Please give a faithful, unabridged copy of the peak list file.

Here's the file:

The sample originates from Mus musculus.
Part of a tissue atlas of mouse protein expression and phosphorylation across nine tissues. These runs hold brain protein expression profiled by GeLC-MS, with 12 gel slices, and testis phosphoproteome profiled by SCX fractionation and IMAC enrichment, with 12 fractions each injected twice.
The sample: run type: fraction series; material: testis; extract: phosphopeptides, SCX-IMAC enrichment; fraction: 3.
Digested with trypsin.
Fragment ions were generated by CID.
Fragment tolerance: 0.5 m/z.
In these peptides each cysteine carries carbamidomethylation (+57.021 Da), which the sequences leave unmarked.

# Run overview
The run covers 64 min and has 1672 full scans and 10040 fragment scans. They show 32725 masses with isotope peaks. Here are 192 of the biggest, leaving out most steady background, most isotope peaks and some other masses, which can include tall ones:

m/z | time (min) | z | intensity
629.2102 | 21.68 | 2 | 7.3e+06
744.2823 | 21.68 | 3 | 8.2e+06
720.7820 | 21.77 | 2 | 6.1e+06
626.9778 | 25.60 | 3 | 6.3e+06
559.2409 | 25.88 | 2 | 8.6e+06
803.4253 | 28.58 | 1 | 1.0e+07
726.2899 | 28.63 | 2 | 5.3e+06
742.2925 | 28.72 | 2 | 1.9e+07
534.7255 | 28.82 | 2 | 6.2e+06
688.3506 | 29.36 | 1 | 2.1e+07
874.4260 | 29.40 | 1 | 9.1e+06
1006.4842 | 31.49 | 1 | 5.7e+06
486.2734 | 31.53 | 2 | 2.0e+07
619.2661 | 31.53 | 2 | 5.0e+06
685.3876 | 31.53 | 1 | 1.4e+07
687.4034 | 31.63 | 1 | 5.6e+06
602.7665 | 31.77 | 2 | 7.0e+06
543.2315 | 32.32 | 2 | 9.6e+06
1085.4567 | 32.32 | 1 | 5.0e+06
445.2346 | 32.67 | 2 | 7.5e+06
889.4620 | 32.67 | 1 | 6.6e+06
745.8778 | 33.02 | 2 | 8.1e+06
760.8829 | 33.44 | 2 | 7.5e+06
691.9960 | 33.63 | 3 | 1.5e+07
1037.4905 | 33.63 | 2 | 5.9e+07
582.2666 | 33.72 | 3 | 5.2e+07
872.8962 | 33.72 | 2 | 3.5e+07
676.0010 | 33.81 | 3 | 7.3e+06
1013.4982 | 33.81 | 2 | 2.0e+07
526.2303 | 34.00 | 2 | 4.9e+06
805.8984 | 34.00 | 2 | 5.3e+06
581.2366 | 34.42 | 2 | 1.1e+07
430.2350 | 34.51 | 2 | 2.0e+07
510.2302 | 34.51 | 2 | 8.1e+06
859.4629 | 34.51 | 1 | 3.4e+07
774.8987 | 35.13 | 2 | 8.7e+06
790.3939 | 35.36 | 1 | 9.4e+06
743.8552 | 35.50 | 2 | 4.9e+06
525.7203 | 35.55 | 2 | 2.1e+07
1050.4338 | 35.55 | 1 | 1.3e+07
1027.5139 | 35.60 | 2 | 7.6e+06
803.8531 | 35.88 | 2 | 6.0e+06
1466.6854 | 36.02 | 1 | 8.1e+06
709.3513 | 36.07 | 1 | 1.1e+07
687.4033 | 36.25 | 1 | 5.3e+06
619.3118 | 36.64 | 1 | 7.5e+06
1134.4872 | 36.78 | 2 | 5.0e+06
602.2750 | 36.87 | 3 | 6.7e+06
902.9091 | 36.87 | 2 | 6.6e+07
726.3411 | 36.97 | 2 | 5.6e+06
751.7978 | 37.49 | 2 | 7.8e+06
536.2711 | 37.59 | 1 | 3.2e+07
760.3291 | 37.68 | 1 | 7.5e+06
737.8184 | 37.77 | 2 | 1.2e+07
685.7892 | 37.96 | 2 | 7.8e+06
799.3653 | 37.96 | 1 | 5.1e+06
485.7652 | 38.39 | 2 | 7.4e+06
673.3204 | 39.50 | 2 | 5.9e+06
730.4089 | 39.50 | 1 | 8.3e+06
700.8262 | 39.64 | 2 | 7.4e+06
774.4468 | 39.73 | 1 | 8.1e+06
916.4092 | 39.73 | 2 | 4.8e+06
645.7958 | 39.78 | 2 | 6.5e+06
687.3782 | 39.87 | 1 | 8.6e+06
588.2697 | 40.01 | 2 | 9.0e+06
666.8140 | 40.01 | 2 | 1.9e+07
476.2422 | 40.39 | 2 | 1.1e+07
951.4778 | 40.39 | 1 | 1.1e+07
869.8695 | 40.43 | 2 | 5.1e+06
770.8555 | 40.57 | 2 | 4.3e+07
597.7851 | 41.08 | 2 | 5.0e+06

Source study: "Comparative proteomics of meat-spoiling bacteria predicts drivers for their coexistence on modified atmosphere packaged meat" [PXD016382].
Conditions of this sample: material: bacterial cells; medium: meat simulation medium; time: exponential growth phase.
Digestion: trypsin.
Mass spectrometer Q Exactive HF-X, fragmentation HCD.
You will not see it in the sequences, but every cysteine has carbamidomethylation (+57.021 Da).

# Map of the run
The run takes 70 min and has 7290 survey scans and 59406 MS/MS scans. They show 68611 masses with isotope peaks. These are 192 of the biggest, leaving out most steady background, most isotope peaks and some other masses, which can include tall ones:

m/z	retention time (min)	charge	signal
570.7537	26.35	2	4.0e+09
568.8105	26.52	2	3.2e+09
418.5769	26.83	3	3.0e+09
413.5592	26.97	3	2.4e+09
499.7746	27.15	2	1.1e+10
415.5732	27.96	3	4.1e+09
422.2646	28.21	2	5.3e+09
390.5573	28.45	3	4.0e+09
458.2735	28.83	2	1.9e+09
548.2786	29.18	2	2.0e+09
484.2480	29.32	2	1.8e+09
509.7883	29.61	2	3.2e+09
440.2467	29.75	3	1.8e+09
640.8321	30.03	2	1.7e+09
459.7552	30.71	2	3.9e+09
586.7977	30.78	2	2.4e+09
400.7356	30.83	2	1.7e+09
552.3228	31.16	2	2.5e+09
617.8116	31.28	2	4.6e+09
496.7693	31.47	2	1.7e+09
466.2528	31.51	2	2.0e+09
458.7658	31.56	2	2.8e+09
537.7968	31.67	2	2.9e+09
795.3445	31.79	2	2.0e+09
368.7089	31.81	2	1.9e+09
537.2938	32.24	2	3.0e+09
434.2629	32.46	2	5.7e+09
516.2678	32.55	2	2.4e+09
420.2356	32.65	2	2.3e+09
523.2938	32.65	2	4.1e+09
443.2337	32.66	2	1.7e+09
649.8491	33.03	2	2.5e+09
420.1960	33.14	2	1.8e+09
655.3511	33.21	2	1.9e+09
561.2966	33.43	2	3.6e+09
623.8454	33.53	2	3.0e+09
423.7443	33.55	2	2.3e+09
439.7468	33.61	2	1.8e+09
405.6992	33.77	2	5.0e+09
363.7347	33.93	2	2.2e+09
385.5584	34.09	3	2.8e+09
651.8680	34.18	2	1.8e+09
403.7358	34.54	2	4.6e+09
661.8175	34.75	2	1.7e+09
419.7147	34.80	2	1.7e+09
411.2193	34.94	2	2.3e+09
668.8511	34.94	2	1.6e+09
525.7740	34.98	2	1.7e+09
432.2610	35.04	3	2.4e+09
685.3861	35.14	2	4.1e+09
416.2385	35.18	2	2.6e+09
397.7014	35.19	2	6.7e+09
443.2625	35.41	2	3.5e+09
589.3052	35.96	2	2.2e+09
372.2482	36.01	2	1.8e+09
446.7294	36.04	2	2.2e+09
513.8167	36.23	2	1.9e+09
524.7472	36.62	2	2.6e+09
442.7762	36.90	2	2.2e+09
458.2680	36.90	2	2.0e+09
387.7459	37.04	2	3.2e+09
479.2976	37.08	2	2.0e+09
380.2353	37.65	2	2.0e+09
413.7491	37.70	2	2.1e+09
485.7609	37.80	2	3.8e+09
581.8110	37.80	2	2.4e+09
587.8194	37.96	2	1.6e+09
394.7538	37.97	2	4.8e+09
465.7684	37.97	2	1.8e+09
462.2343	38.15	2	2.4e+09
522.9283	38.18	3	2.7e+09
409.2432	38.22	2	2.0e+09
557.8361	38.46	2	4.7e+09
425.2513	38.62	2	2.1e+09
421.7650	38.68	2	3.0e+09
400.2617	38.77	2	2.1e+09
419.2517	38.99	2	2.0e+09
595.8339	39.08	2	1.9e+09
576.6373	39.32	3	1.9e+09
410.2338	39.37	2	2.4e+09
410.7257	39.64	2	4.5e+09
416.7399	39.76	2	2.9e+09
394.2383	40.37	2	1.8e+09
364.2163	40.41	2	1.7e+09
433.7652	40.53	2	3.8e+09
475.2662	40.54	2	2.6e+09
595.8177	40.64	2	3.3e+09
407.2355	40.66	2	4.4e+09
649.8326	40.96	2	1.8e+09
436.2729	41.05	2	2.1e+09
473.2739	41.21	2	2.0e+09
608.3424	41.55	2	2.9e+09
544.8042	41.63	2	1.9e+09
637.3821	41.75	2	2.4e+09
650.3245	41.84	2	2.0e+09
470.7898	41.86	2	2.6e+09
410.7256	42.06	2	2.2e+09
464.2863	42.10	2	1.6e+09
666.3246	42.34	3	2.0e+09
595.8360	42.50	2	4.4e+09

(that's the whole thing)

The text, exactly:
The sample originates from Mus musculus.
Part of a tissue atlas of mouse protein expression and phosphorylation across nine tissues. These runs hold brain protein expression profiled by GeLC-MS, with 12 gel slices, and testis phosphoproteome profiled by SCX fractionation and IMAC enrichment, with 12 fractions each injected twice.
The sample: run type: fraction series; material: testis; extract: phosphopeptides, SCX-IMAC enrichment; fraction: 3.
Digested with trypsin.
Fragment ions were generated by CID.
Fragment tolerance: 0.5 m/z.
In these peptides each cysteine carries carbamidomethylation (+57.021 Da), which the sequences leave unmarked.

# Run overview
The run covers 64 min and has 1672 full scans and 10040 fragment scans. They show 32725 masses with isotope peaks. Here are 192 of the biggest, leaving out most steady background, most isotope peaks and some other masses, which can include tall ones:

m/z | time (min) | z | intensity
629.2102 | 21.68 | 2 | 7.3e+06
744.2823 | 21.68 | 3 | 8.2e+06
720.7820 | 21.77 | 2 | 6.1e+06
626.9778 | 25.60 | 3 | 6.3e+06
559.2409 | 25.88 | 2 | 8.6e+06
803.4253 | 28.58 | 1 | 1.0e+07
726.2899 | 28.63 | 2 | 5.3e+06
742.2925 | 28.72 | 2 | 1.9e+07
534.7255 | 28.82 | 2 | 6.2e+06
688.3506 | 29.36 | 1 | 2.1e+07
874.4260 | 29.40 | 1 | 9.1e+06
1006.4842 | 31.49 | 1 | 5.7e+06
486.2734 | 31.53 | 2 | 2.0e+07
619.2661 | 31.53 | 2 | 5.0e+06
685.3876 | 31.53 | 1 | 1.4e+07
687.4034 | 31.63 | 1 | 5.6e+06
602.7665 | 31.77 | 2 | 7.0e+06
543.2315 | 32.32 | 2 | 9.6e+06
1085.4567 | 32.32 | 1 | 5.0e+06
445.2346 | 32.67 | 2 | 7.5e+06
889.4620 | 32.67 | 1 | 6.6e+06
745.8778 | 33.02 | 2 | 8.1e+06
760.8829 | 33.44 | 2 | 7.5e+06
691.9960 | 33.63 | 3 | 1.5e+07
1037.4905 | 33.63 | 2 | 5.9e+07
582.2666 | 33.72 | 3 | 5.2e+07
872.8962 | 33.72 | 2 | 3.5e+07
676.0010 | 33.81 | 3 | 7.3e+06
1013.4982 | 33.81 | 2 | 2.0e+07
526.2303 | 34.00 | 2 | 4.9e+06
805.8984 | 34.00 | 2 | 5.3e+06
581.2366 | 34.42 | 2 | 1.1e+07
430.2350 | 34.51 | 2 | 2.0e+07
510.2302 | 34.51 | 2 | 8.1e+06
859.4629 | 34.51 | 1 | 3.4e+07
774.8987 | 35.13 | 2 | 8.7e+06
790.3939 | 35.36 | 1 | 9.4e+06
743.8552 | 35.50 | 2 | 4.9e+06
525.7203 | 35.55 | 2 | 2.1e+07
1050.4338 | 35.55 | 1 | 1.3e+07
1027.5139 | 35.60 | 2 | 7.6e+06
803.8531 | 35.88 | 2 | 6.0e+06
1466.6854 | 36.02 | 1 | 8.1e+06
709.3513 | 36.07 | 1 | 1.1e+07
687.4033 | 36.25 | 1 | 5.3e+06
619.3118 | 36.64 | 1 | 7.5e+06
1134.4872 | 36.78 | 2 | 5.0e+06
602.2750 | 36.87 | 3 | 6.7e+06
902.9091 | 36.87 | 2 | 6.6e+07
726.3411 | 36.97 | 2 | 5.6e+06
751.7978 | 37.49 | 2 | 7.8e+06
536.2711 | 37.59 | 1 | 3.2e+07
760.3291 | 37.68 | 1 | 7.5e+06
737.8184 | 37.77 | 2 | 1.2e+07
685.7892 | 37.96 | 2 | 7.8e+06
799.3653 | 37.96 | 1 | 5.1e+06
485.7652 | 38.39 | 2 | 7.4e+06
673.3204 | 39.50 | 2 | 5.9e+06
730.4089 | 39.50 | 1 | 8.3e+06
700.8262 | 39.64 | 2 | 7.4e+06
774.4468 | 39.73 | 1 | 8.1e+06
916.4092 | 39.73 | 2 | 4.8e+06
645.7958 | 39.78 | 2 | 6.5e+06
687.3782 | 39.87 | 1 | 8.6e+06
588.2697 | 40.01 | 2 | 9.0e+06
666.8140 | 40.01 | 2 | 1.9e+07
476.2422 | 40.39 | 2 | 1.1e+07
951.4778 | 40.39 | 1 | 1.1e+07
869.8695 | 40.43 | 2 | 5.1e+06
770.8555 | 40.57 | 2 | 4.3e+07
597.7851 | 41.08 | 2 | 5.0e+06

Source study: "Comparative proteomics of meat-spoiling bacteria predicts drivers for their coexistence on modified atmosphere packaged meat" [PXD016382].
Conditions of this sample: material: bacterial cells; medium: meat simulation medium; time: exponential growth phase.
Digestion: trypsin.
Mass spectrometer Q Exactive HF-X, fragmentation HCD.
You will not see it in the sequences, but every cysteine has carbamidomethylation (+57.021 Da).

# Map of the run
The run takes 70 min and has 7290 survey scans and 59406 MS/MS scans. They show 68611 masses with isotope peaks. These are 192 of the biggest, leaving out most steady background, most isotope peaks and some other masses, which can include tall ones:

m/z	retention time (min)	charge	signal
570.7537	26.35	2	4.0e+09
568.8105	26.52	2	3.2e+09
418.5769	26.83	3	3.0e+09
413.5592	26.97	3	2.4e+09
499.7746	27.15	2	1.1e+10
415.5732	27.96	3	4.1e+09
422.2646	28.21	2	5.3e+09
390.5573	28.45	3	4.0e+09
458.2735	28.83	2	1.9e+09
548.2786	29.18	2	2.0e+09
484.2480	29.32	2	1.8e+09
509.7883	29.61	2	3.2e+09
440.2467	29.75	3	1.8e+09
640.8321	30.03	2	1.7e+09
459.7552	30.71	2	3.9e+09
586.7977	30.78	2	2.4e+09
400.7356	30.83	2	1.7e+09
552.3228	31.16	2	2.5e+09
617.8116	31.28	2	4.6e+09
496.7693	31.47	2	1.7e+09
466.2528	31.51	2	2.0e+09
458.7658	31.56	2	2.8e+09
537.7968	31.67	2	2.9e+09
795.3445	31.79	2	2.0e+09
368.7089	31.81	2	1.9e+09
537.2938	32.24	2	3.0e+09
434.2629	32.46	2	5.7e+09
516.2678	32.55	2	2.4e+09
420.2356	32.65	2	2.3e+09
523.2938	32.65	2	4.1e+09
443.2337	32.66	2	1.7e+09
649.8491	33.03	2	2.5e+09
420.1960	33.14	2	1.8e+09
655.3511	33.21	2	1.9e+09
561.2966	33.43	2	3.6e+09
623.8454	33.53	2	3.0e+09
423.7443	33.55	2	2.3e+09
439.7468	33.61	2	1.8e+09
405.6992	33.77	2	5.0e+09
363.7347	33.93	2	2.2e+09
385.5584	34.09	3	2.8e+09
651.8680	34.18	2	1.8e+09
403.7358	34.54	2	4.6e+09
661.8175	34.75	2	1.7e+09
419.7147	34.80	2	1.7e+09
411.2193	34.94	2	2.3e+09
668.8511	34.94	2	1.6e+09
525.7740	34.98	2	1.7e+09
432.2610	35.04	3	2.4e+09
685.3861	35.14	2	4.1e+09
416.2385	35.18	2	2.6e+09
397.7014	35.19	2	6.7e+09
443.2625	35.41	2	3.5e+09
589.3052	35.96	2	2.2e+09
372.2482	36.01	2	1.8e+09
446.7294	36.04	2	2.2e+09
513.8167	36.23	2	1.9e+09
524.7472	36.62	2	2.6e+09
442.7762	36.90	2	2.2e+09
458.2680	36.90	2	2.0e+09
387.7459	37.04	2	3.2e+09
479.2976	37.08	2	2.0e+09
380.2353	37.65	2	2.0e+09
413.7491	37.70	2	2.1e+09
485.7609	37.80	2	3.8e+09
581.8110	37.80	2	2.4e+09
587.8194	37.96	2	1.6e+09
394.7538	37.97	2	4.8e+09
465.7684	37.97	2	1.8e+09
462.2343	38.15	2	2.4e+09
522.9283	38.18	3	2.7e+09
409.2432	38.22	2	2.0e+09
557.8361	38.46	2	4.7e+09
425.2513	38.62	2	2.1e+09
421.7650	38.68	2	3.0e+09
400.2617	38.77	2	2.1e+09
419.2517	38.99	2	2.0e+09
595.8339	39.08	2	1.9e+09
576.6373	39.32	3	1.9e+09
410.2338	39.37	2	2.4e+09
410.7257	39.64	2	4.5e+09
416.7399	39.76	2	2.9e+09
394.2383	40.37	2	1.8e+09
364.2163	40.41	2	1.7e+09
433.7652	40.53	2	3.8e+09
475.2662	40.54	2	2.6e+09
595.8177	40.64	2	3.3e+09
407.2355	40.66	2	4.4e+09
649.8326	40.96	2	1.8e+09
436.2729	41.05	2	2.1e+09
473.2739	41.21	2	2.0e+09
608.3424	41.55	2	2.9e+09
544.8042	41.63	2	1.9e+09
637.3821	41.75	2	2.4e+09
650.3245	41.84	2	2.0e+09
470.7898	41.86	2	2.6e+09
410.7256	42.06	2	2.2e+09
464.2863	42.10	2	1.6e+09
666.3246	42.34	3	2.0e+09
595.8360	42.50	2	4.4e+09